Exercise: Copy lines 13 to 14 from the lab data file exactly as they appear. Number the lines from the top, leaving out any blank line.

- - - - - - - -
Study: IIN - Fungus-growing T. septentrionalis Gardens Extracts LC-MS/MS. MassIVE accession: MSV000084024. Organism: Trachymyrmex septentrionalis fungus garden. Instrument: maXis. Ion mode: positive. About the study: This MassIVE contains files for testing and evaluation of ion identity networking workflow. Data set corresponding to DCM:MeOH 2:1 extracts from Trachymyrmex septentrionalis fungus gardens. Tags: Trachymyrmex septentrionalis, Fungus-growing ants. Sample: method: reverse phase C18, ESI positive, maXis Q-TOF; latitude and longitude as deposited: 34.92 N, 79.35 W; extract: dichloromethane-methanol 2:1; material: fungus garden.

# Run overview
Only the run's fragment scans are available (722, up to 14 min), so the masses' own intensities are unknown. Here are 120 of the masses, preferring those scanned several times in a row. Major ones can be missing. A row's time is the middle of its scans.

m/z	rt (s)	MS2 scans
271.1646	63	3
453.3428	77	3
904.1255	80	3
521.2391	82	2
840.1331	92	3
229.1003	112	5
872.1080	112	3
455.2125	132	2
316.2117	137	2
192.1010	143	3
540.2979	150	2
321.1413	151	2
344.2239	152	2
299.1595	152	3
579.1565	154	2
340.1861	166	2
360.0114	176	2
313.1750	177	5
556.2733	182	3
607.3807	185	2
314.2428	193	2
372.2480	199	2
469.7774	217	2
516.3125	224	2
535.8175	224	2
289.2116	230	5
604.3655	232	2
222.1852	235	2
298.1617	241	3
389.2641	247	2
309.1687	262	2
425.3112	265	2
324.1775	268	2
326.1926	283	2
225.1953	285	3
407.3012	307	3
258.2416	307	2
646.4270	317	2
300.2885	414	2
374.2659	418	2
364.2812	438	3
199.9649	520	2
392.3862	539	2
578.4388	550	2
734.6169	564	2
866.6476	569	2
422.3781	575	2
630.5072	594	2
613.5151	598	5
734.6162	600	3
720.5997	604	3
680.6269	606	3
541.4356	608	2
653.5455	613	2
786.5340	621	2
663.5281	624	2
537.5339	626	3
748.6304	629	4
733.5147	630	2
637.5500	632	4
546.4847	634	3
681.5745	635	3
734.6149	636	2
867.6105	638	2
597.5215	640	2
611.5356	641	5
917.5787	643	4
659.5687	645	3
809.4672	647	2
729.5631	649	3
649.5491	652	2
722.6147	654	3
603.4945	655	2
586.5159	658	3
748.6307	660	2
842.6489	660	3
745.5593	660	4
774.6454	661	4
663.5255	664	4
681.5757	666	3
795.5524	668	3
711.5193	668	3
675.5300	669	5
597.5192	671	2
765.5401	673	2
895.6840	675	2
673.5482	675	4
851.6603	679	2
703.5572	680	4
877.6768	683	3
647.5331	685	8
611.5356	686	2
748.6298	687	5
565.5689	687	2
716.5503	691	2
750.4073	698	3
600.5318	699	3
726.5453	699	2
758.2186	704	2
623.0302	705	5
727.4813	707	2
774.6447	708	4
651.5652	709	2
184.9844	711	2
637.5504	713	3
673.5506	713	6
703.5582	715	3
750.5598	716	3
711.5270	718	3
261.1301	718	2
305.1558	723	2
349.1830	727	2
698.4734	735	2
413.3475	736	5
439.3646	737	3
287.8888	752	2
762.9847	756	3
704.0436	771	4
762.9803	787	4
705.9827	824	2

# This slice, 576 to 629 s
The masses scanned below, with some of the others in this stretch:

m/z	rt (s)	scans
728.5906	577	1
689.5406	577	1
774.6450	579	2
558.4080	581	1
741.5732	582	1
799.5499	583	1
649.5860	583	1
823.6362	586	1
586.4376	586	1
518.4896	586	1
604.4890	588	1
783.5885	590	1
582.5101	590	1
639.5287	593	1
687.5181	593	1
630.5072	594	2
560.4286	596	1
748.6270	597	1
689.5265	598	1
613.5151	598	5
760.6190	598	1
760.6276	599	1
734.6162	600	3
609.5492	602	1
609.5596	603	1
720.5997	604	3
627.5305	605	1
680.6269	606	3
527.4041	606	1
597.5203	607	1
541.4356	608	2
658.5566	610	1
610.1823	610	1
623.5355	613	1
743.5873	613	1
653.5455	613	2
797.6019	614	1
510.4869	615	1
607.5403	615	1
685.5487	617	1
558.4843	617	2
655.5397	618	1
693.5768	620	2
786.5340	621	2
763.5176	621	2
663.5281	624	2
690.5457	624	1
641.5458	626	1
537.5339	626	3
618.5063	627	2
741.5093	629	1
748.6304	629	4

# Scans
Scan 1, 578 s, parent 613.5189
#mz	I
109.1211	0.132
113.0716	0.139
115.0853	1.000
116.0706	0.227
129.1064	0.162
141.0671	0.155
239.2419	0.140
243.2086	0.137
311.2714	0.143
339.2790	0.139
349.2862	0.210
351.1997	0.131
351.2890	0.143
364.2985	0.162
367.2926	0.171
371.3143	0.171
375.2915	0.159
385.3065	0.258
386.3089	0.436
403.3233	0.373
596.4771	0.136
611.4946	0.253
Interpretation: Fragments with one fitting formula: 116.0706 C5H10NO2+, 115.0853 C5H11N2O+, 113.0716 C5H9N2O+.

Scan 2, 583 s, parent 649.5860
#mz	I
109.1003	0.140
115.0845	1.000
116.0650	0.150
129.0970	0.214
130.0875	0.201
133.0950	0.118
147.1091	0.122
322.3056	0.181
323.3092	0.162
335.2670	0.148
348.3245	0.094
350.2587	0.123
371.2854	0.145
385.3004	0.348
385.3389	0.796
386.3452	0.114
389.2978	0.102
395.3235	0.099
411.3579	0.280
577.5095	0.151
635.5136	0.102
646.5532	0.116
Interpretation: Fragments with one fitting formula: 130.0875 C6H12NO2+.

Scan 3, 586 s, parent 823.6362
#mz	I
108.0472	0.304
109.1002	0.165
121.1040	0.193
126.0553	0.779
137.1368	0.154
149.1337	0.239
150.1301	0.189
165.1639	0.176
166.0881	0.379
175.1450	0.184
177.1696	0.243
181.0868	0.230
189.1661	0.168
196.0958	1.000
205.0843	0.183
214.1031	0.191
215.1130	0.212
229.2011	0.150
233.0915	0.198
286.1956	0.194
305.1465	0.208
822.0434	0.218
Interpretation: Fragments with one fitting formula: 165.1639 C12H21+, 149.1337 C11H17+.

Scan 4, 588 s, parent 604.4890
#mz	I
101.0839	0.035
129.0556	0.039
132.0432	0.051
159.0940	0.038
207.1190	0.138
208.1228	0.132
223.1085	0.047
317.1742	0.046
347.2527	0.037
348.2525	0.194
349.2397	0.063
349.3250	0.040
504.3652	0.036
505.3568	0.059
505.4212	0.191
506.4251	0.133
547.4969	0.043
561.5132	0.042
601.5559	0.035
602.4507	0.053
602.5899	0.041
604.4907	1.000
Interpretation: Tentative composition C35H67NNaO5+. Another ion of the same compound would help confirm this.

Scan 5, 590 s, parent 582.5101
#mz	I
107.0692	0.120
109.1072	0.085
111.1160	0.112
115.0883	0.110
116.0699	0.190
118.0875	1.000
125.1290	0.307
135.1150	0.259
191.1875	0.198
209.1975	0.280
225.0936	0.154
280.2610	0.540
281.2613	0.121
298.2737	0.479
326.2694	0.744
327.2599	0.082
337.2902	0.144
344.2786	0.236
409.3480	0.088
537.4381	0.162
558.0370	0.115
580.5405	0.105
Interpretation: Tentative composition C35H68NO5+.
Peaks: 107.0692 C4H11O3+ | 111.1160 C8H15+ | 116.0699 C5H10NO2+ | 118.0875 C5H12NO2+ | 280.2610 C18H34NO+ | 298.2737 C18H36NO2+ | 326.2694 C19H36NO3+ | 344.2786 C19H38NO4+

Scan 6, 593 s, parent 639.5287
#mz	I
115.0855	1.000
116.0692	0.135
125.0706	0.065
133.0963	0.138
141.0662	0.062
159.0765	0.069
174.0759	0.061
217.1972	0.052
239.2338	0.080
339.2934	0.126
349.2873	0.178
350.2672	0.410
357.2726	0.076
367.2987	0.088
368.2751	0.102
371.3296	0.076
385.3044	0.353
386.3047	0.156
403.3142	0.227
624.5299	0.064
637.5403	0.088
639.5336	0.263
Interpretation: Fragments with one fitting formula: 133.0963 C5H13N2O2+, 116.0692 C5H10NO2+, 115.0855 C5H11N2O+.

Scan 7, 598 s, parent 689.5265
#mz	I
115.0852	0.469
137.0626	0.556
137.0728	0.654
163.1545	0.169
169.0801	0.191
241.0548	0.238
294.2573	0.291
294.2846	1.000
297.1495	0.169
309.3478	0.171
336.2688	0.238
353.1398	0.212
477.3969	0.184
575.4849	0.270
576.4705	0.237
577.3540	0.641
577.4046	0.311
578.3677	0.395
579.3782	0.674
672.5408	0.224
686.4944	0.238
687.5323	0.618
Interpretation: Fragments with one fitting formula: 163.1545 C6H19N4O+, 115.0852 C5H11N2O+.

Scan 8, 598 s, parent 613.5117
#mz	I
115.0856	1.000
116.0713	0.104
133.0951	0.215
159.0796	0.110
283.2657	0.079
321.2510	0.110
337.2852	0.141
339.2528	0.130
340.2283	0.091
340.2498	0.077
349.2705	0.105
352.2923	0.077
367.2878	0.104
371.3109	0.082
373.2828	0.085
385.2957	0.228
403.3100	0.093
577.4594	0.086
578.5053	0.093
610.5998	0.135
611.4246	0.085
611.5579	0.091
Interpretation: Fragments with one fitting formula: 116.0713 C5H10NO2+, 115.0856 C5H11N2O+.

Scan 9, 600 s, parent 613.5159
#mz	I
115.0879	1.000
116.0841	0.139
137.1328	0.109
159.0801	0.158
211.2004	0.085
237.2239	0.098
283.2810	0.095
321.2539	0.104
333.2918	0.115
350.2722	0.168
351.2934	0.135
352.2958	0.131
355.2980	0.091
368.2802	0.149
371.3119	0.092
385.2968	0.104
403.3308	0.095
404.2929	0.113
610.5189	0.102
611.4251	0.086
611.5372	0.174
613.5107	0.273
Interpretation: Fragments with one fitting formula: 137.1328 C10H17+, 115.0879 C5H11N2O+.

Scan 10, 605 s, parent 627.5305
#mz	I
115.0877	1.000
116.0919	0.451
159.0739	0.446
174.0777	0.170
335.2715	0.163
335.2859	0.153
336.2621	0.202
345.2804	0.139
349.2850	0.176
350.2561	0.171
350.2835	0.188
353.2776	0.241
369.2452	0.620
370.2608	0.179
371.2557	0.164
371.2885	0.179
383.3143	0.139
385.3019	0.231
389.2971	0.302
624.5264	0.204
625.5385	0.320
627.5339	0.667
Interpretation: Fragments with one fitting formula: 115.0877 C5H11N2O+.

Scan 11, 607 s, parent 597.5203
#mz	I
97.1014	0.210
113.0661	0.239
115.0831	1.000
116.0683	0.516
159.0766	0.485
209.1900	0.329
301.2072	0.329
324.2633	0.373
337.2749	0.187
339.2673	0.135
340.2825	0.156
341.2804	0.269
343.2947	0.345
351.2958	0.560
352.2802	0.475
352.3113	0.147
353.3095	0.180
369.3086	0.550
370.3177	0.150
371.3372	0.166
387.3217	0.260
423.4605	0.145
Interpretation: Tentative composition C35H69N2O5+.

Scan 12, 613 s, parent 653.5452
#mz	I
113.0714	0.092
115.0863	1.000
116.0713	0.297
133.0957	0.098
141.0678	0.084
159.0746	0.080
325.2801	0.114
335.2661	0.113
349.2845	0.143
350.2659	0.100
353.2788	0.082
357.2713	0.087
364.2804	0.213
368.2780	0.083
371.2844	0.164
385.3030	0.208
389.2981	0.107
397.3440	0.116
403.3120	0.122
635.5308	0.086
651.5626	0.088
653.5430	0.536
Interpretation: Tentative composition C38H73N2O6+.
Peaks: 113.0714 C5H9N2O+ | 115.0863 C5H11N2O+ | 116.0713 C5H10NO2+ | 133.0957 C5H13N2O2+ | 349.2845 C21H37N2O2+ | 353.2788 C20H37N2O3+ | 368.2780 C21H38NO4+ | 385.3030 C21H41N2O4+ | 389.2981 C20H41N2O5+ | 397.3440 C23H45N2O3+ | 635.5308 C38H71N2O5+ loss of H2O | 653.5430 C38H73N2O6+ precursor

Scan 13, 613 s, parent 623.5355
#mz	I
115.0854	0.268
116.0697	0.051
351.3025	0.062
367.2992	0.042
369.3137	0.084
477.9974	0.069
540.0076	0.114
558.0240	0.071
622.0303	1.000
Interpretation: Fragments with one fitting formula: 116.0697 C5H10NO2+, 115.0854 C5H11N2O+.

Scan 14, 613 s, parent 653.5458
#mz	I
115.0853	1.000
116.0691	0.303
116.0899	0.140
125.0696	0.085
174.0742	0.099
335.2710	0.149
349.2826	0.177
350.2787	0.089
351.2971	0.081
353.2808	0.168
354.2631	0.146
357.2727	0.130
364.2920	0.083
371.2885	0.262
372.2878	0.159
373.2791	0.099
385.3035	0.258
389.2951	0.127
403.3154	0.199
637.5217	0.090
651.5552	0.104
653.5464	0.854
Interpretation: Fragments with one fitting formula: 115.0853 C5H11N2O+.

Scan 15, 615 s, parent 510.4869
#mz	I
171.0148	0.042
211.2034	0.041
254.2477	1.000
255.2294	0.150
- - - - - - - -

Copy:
316.2117	137	2
192.1010	143	3